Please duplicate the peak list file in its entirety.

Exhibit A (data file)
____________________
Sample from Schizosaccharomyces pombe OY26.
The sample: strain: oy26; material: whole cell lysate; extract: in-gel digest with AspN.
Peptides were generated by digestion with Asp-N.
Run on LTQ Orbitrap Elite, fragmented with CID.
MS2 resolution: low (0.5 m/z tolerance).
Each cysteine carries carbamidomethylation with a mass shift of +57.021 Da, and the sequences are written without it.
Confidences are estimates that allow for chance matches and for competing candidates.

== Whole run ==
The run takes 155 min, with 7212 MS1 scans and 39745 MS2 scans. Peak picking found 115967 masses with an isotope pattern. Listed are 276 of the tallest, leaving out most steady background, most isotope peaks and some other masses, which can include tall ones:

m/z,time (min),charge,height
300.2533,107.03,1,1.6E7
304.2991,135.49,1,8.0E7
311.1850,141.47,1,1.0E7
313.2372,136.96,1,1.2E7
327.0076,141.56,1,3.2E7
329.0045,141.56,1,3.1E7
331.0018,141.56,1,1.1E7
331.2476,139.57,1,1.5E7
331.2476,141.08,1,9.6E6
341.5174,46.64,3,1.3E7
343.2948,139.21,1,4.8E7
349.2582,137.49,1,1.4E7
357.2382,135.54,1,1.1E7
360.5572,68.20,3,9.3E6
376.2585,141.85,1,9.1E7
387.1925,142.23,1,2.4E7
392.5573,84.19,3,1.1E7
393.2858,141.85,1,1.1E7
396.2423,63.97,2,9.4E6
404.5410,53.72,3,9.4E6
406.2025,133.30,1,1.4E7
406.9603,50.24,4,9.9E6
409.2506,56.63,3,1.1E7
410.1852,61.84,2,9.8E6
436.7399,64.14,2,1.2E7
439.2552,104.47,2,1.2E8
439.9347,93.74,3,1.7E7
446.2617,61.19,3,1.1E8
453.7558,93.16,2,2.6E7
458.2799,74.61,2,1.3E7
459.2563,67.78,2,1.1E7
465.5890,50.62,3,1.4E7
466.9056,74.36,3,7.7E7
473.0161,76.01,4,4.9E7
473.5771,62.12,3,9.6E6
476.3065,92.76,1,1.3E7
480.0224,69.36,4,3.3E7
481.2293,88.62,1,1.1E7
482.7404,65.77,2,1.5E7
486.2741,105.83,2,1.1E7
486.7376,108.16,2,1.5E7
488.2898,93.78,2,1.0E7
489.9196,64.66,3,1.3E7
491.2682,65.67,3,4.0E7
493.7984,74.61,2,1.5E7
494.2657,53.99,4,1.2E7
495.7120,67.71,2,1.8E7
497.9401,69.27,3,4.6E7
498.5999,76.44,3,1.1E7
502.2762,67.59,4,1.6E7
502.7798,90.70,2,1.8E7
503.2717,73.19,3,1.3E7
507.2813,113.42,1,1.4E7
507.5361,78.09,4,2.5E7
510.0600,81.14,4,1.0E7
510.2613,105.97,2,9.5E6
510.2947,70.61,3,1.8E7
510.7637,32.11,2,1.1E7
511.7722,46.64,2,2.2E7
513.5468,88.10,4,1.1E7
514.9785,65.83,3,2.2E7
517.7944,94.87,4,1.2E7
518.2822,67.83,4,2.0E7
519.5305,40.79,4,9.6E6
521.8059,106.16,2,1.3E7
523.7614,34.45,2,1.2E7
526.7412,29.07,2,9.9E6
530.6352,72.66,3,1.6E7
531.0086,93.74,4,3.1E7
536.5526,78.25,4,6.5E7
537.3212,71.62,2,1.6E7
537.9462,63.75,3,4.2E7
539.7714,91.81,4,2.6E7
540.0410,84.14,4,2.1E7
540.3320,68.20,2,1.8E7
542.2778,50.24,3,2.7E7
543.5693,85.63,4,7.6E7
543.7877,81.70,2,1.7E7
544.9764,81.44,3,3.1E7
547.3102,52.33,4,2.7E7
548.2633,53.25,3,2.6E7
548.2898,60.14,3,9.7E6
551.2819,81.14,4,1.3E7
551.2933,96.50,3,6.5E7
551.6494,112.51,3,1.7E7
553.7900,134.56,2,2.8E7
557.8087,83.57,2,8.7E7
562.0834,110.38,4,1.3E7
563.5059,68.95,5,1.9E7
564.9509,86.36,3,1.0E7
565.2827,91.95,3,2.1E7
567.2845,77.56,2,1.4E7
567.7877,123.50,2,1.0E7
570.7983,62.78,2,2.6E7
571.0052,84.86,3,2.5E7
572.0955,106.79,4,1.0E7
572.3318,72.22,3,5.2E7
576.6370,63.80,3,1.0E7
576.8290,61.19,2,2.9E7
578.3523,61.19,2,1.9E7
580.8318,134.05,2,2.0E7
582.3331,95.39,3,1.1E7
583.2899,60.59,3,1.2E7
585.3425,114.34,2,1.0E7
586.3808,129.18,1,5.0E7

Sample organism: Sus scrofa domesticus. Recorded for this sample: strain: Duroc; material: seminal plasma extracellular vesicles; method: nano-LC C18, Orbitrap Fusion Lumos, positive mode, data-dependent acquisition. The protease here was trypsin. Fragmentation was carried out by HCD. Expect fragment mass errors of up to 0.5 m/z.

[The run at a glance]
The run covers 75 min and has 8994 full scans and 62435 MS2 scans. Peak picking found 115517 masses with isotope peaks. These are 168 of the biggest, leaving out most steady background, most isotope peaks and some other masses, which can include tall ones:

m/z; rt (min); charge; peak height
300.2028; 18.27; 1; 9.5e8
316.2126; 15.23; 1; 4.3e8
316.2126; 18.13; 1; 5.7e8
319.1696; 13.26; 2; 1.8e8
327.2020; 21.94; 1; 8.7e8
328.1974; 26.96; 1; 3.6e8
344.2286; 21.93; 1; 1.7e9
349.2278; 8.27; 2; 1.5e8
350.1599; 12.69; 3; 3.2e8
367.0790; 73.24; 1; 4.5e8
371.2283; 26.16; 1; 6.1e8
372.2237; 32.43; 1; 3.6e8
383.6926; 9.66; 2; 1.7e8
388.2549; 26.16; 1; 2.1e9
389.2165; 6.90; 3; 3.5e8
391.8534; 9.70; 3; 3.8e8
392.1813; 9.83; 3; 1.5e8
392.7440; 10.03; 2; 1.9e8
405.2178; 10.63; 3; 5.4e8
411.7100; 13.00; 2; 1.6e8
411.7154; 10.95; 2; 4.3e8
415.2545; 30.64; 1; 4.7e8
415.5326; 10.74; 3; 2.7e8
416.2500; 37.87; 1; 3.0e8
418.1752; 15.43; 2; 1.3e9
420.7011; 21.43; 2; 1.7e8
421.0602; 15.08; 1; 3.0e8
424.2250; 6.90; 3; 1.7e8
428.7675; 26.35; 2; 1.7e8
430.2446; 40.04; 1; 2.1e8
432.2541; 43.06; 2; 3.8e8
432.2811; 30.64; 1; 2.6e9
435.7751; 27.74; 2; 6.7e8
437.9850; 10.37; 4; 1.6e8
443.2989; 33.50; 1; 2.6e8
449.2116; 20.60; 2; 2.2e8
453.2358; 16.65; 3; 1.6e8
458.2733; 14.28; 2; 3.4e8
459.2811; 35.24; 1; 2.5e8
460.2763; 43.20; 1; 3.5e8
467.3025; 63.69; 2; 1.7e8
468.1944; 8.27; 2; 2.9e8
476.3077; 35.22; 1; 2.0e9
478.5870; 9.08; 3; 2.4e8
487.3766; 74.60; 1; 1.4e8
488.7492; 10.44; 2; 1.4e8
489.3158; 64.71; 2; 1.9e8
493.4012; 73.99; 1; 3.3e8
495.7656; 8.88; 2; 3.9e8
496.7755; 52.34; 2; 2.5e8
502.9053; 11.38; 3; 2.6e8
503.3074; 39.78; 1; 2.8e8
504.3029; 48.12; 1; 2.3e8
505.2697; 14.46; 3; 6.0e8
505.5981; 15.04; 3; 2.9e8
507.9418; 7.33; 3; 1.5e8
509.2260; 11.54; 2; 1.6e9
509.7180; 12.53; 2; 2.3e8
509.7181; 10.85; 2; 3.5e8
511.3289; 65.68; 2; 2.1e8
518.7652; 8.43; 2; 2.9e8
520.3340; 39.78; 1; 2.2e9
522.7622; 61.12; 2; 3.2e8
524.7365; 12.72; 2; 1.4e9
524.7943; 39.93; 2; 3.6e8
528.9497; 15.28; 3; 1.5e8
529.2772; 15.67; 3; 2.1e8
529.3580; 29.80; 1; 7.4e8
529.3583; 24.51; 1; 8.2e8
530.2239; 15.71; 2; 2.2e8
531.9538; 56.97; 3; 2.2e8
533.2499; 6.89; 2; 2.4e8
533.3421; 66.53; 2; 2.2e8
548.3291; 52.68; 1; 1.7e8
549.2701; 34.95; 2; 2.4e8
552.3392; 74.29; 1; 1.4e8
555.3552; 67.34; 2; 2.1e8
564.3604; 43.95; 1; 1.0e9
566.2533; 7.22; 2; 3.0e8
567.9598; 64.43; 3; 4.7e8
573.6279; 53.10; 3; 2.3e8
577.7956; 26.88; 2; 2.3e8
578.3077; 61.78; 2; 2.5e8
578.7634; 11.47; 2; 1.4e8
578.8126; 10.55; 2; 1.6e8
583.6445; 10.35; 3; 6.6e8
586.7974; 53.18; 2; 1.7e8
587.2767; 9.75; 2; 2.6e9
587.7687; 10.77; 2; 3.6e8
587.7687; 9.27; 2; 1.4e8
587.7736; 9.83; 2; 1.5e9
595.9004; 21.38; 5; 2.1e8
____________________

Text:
Sample from Schizosaccharomyces pombe OY26.
The sample: strain: oy26; material: whole cell lysate; extract: in-gel digest with AspN.
Peptides were generated by digestion with Asp-N.
Run on LTQ Orbitrap Elite, fragmented with CID.
MS2 resolution: low (0.5 m/z tolerance).
Each cysteine carries carbamidomethylation with a mass shift of +57.021 Da, and the sequences are written without it.
Confidences are estimates that allow for chance matches and for competing candidates.

== Whole run ==
The run takes 155 min, with 7212 MS1 scans and 39745 MS2 scans. Peak picking found 115967 masses with an isotope pattern. Listed are 276 of the tallest, leaving out most steady background, most isotope peaks and some other masses, which can include tall ones:

m/z,time (min),charge,height
300.2533,107.03,1,1.6E7
304.2991,135.49,1,8.0E7
311.1850,141.47,1,1.0E7
313.2372,136.96,1,1.2E7
327.0076,141.56,1,3.2E7
329.0045,141.56,1,3.1E7
331.0018,141.56,1,1.1E7
331.2476,139.57,1,1.5E7
331.2476,141.08,1,9.6E6
341.5174,46.64,3,1.3E7
343.2948,139.21,1,4.8E7
349.2582,137.49,1,1.4E7
357.2382,135.54,1,1.1E7
360.5572,68.20,3,9.3E6
376.2585,141.85,1,9.1E7
387.1925,142.23,1,2.4E7
392.5573,84.19,3,1.1E7
393.2858,141.85,1,1.1E7
396.2423,63.97,2,9.4E6
404.5410,53.72,3,9.4E6
406.2025,133.30,1,1.4E7
406.9603,50.24,4,9.9E6
409.2506,56.63,3,1.1E7
410.1852,61.84,2,9.8E6
436.7399,64.14,2,1.2E7
439.2552,104.47,2,1.2E8
439.9347,93.74,3,1.7E7
446.2617,61.19,3,1.1E8
453.7558,93.16,2,2.6E7
458.2799,74.61,2,1.3E7
459.2563,67.78,2,1.1E7
465.5890,50.62,3,1.4E7
466.9056,74.36,3,7.7E7
473.0161,76.01,4,4.9E7
473.5771,62.12,3,9.6E6
476.3065,92.76,1,1.3E7
480.0224,69.36,4,3.3E7
481.2293,88.62,1,1.1E7
482.7404,65.77,2,1.5E7
486.2741,105.83,2,1.1E7
486.7376,108.16,2,1.5E7
488.2898,93.78,2,1.0E7
489.9196,64.66,3,1.3E7
491.2682,65.67,3,4.0E7
493.7984,74.61,2,1.5E7
494.2657,53.99,4,1.2E7
495.7120,67.71,2,1.8E7
497.9401,69.27,3,4.6E7
498.5999,76.44,3,1.1E7
502.2762,67.59,4,1.6E7
502.7798,90.70,2,1.8E7
503.2717,73.19,3,1.3E7
507.2813,113.42,1,1.4E7
507.5361,78.09,4,2.5E7
510.0600,81.14,4,1.0E7
510.2613,105.97,2,9.5E6
510.2947,70.61,3,1.8E7
510.7637,32.11,2,1.1E7
511.7722,46.64,2,2.2E7
513.5468,88.10,4,1.1E7
514.9785,65.83,3,2.2E7
517.7944,94.87,4,1.2E7
518.2822,67.83,4,2.0E7
519.5305,40.79,4,9.6E6
521.8059,106.16,2,1.3E7
523.7614,34.45,2,1.2E7
526.7412,29.07,2,9.9E6
530.6352,72.66,3,1.6E7
531.0086,93.74,4,3.1E7
536.5526,78.25,4,6.5E7
537.3212,71.62,2,1.6E7
537.9462,63.75,3,4.2E7
539.7714,91.81,4,2.6E7
540.0410,84.14,4,2.1E7
540.3320,68.20,2,1.8E7
542.2778,50.24,3,2.7E7
543.5693,85.63,4,7.6E7
543.7877,81.70,2,1.7E7
544.9764,81.44,3,3.1E7
547.3102,52.33,4,2.7E7
548.2633,53.25,3,2.6E7
548.2898,60.14,3,9.7E6
551.2819,81.14,4,1.3E7
551.2933,96.50,3,6.5E7
551.6494,112.51,3,1.7E7
553.7900,134.56,2,2.8E7
557.8087,83.57,2,8.7E7
562.0834,110.38,4,1.3E7
563.5059,68.95,5,1.9E7
564.9509,86.36,3,1.0E7
565.2827,91.95,3,2.1E7
567.2845,77.56,2,1.4E7
567.7877,123.50,2,1.0E7
570.7983,62.78,2,2.6E7
571.0052,84.86,3,2.5E7
572.0955,106.79,4,1.0E7
572.3318,72.22,3,5.2E7
576.6370,63.80,3,1.0E7
576.8290,61.19,2,2.9E7
578.3523,61.19,2,1.9E7
580.8318,134.05,2,2.0E7
582.3331,95.39,3,1.1E7
583.2899,60.59,3,1.2E7
585.3425,114.34,2,1.0E7
586.3808,129.18,1,5.0E7

Sample organism: Sus scrofa domesticus. Recorded for this sample: strain: Duroc; material: seminal plasma extracellular vesicles; method: nano-LC C18, Orbitrap Fusion Lumos, positive mode, data-dependent acquisition. The protease here was trypsin. Fragmentation was carried out by HCD. Expect fragment mass errors of up to 0.5 m/z.

[The run at a glance]
The run covers 75 min and has 8994 full scans and 62435 MS2 scans. Peak picking found 115517 masses with isotope peaks. These are 168 of the biggest, leaving out most steady background, most isotope peaks and some other masses, which can include tall ones:

m/z; rt (min); charge; peak height
300.2028; 18.27; 1; 9.5e8
316.2126; 15.23; 1; 4.3e8
316.2126; 18.13; 1; 5.7e8
319.1696; 13.26; 2; 1.8e8
327.2020; 21.94; 1; 8.7e8
328.1974; 26.96; 1; 3.6e8
344.2286; 21.93; 1; 1.7e9
349.2278; 8.27; 2; 1.5e8
350.1599; 12.69; 3; 3.2e8
367.0790; 73.24; 1; 4.5e8
371.2283; 26.16; 1; 6.1e8
372.2237; 32.43; 1; 3.6e8
383.6926; 9.66; 2; 1.7e8
388.2549; 26.16; 1; 2.1e9
389.2165; 6.90; 3; 3.5e8
391.8534; 9.70; 3; 3.8e8
392.1813; 9.83; 3; 1.5e8
392.7440; 10.03; 2; 1.9e8
405.2178; 10.63; 3; 5.4e8
411.7100; 13.00; 2; 1.6e8
411.7154; 10.95; 2; 4.3e8
415.2545; 30.64; 1; 4.7e8
415.5326; 10.74; 3; 2.7e8
416.2500; 37.87; 1; 3.0e8
418.1752; 15.43; 2; 1.3e9
420.7011; 21.43; 2; 1.7e8
421.0602; 15.08; 1; 3.0e8
424.2250; 6.90; 3; 1.7e8
428.7675; 26.35; 2; 1.7e8
430.2446; 40.04; 1; 2.1e8
432.2541; 43.06; 2; 3.8e8
432.2811; 30.64; 1; 2.6e9
435.7751; 27.74; 2; 6.7e8
437.9850; 10.37; 4; 1.6e8
443.2989; 33.50; 1; 2.6e8
449.2116; 20.60; 2; 2.2e8
453.2358; 16.65; 3; 1.6e8
458.2733; 14.28; 2; 3.4e8
459.2811; 35.24; 1; 2.5e8
460.2763; 43.20; 1; 3.5e8
467.3025; 63.69; 2; 1.7e8
468.1944; 8.27; 2; 2.9e8
476.3077; 35.22; 1; 2.0e9
478.5870; 9.08; 3; 2.4e8
487.3766; 74.60; 1; 1.4e8
488.7492; 10.44; 2; 1.4e8
489.3158; 64.71; 2; 1.9e8
493.4012; 73.99; 1; 3.3e8
495.7656; 8.88; 2; 3.9e8
496.7755; 52.34; 2; 2.5e8
502.9053; 11.38; 3; 2.6e8
503.3074; 39.78; 1; 2.8e8
504.3029; 48.12; 1; 2.3e8
505.2697; 14.46; 3; 6.0e8
505.5981; 15.04; 3; 2.9e8
507.9418; 7.33; 3; 1.5e8
509.2260; 11.54; 2; 1.6e9
509.7180; 12.53; 2; 2.3e8
509.7181; 10.85; 2; 3.5e8
511.3289; 65.68; 2; 2.1e8
518.7652; 8.43; 2; 2.9e8
520.3340; 39.78; 1; 2.2e9
522.7622; 61.12; 2; 3.2e8
524.7365; 12.72; 2; 1.4e9
524.7943; 39.93; 2; 3.6e8
528.9497; 15.28; 3; 1.5e8
529.2772; 15.67; 3; 2.1e8
529.3580; 29.80; 1; 7.4e8
529.3583; 24.51; 1; 8.2e8
530.2239; 15.71; 2; 2.2e8
531.9538; 56.97; 3; 2.2e8
533.2499; 6.89; 2; 2.4e8
533.3421; 66.53; 2; 2.2e8
548.3291; 52.68; 1; 1.7e8
549.2701; 34.95; 2; 2.4e8
552.3392; 74.29; 1; 1.4e8
555.3552; 67.34; 2; 2.1e8
564.3604; 43.95; 1; 1.0e9
566.2533; 7.22; 2; 3.0e8
567.9598; 64.43; 3; 4.7e8
573.6279; 53.10; 3; 2.3e8
577.7956; 26.88; 2; 2.3e8
578.3077; 61.78; 2; 2.5e8
578.7634; 11.47; 2; 1.4e8
578.8126; 10.55; 2; 1.6e8
583.6445; 10.35; 3; 6.6e8
586.7974; 53.18; 2; 1.7e8
587.2767; 9.75; 2; 2.6e9
587.7687; 10.77; 2; 3.6e8
587.7687; 9.27; 2; 1.4e8
587.7736; 9.83; 2; 1.5e9
595.9004; 21.38; 5; 2.1e8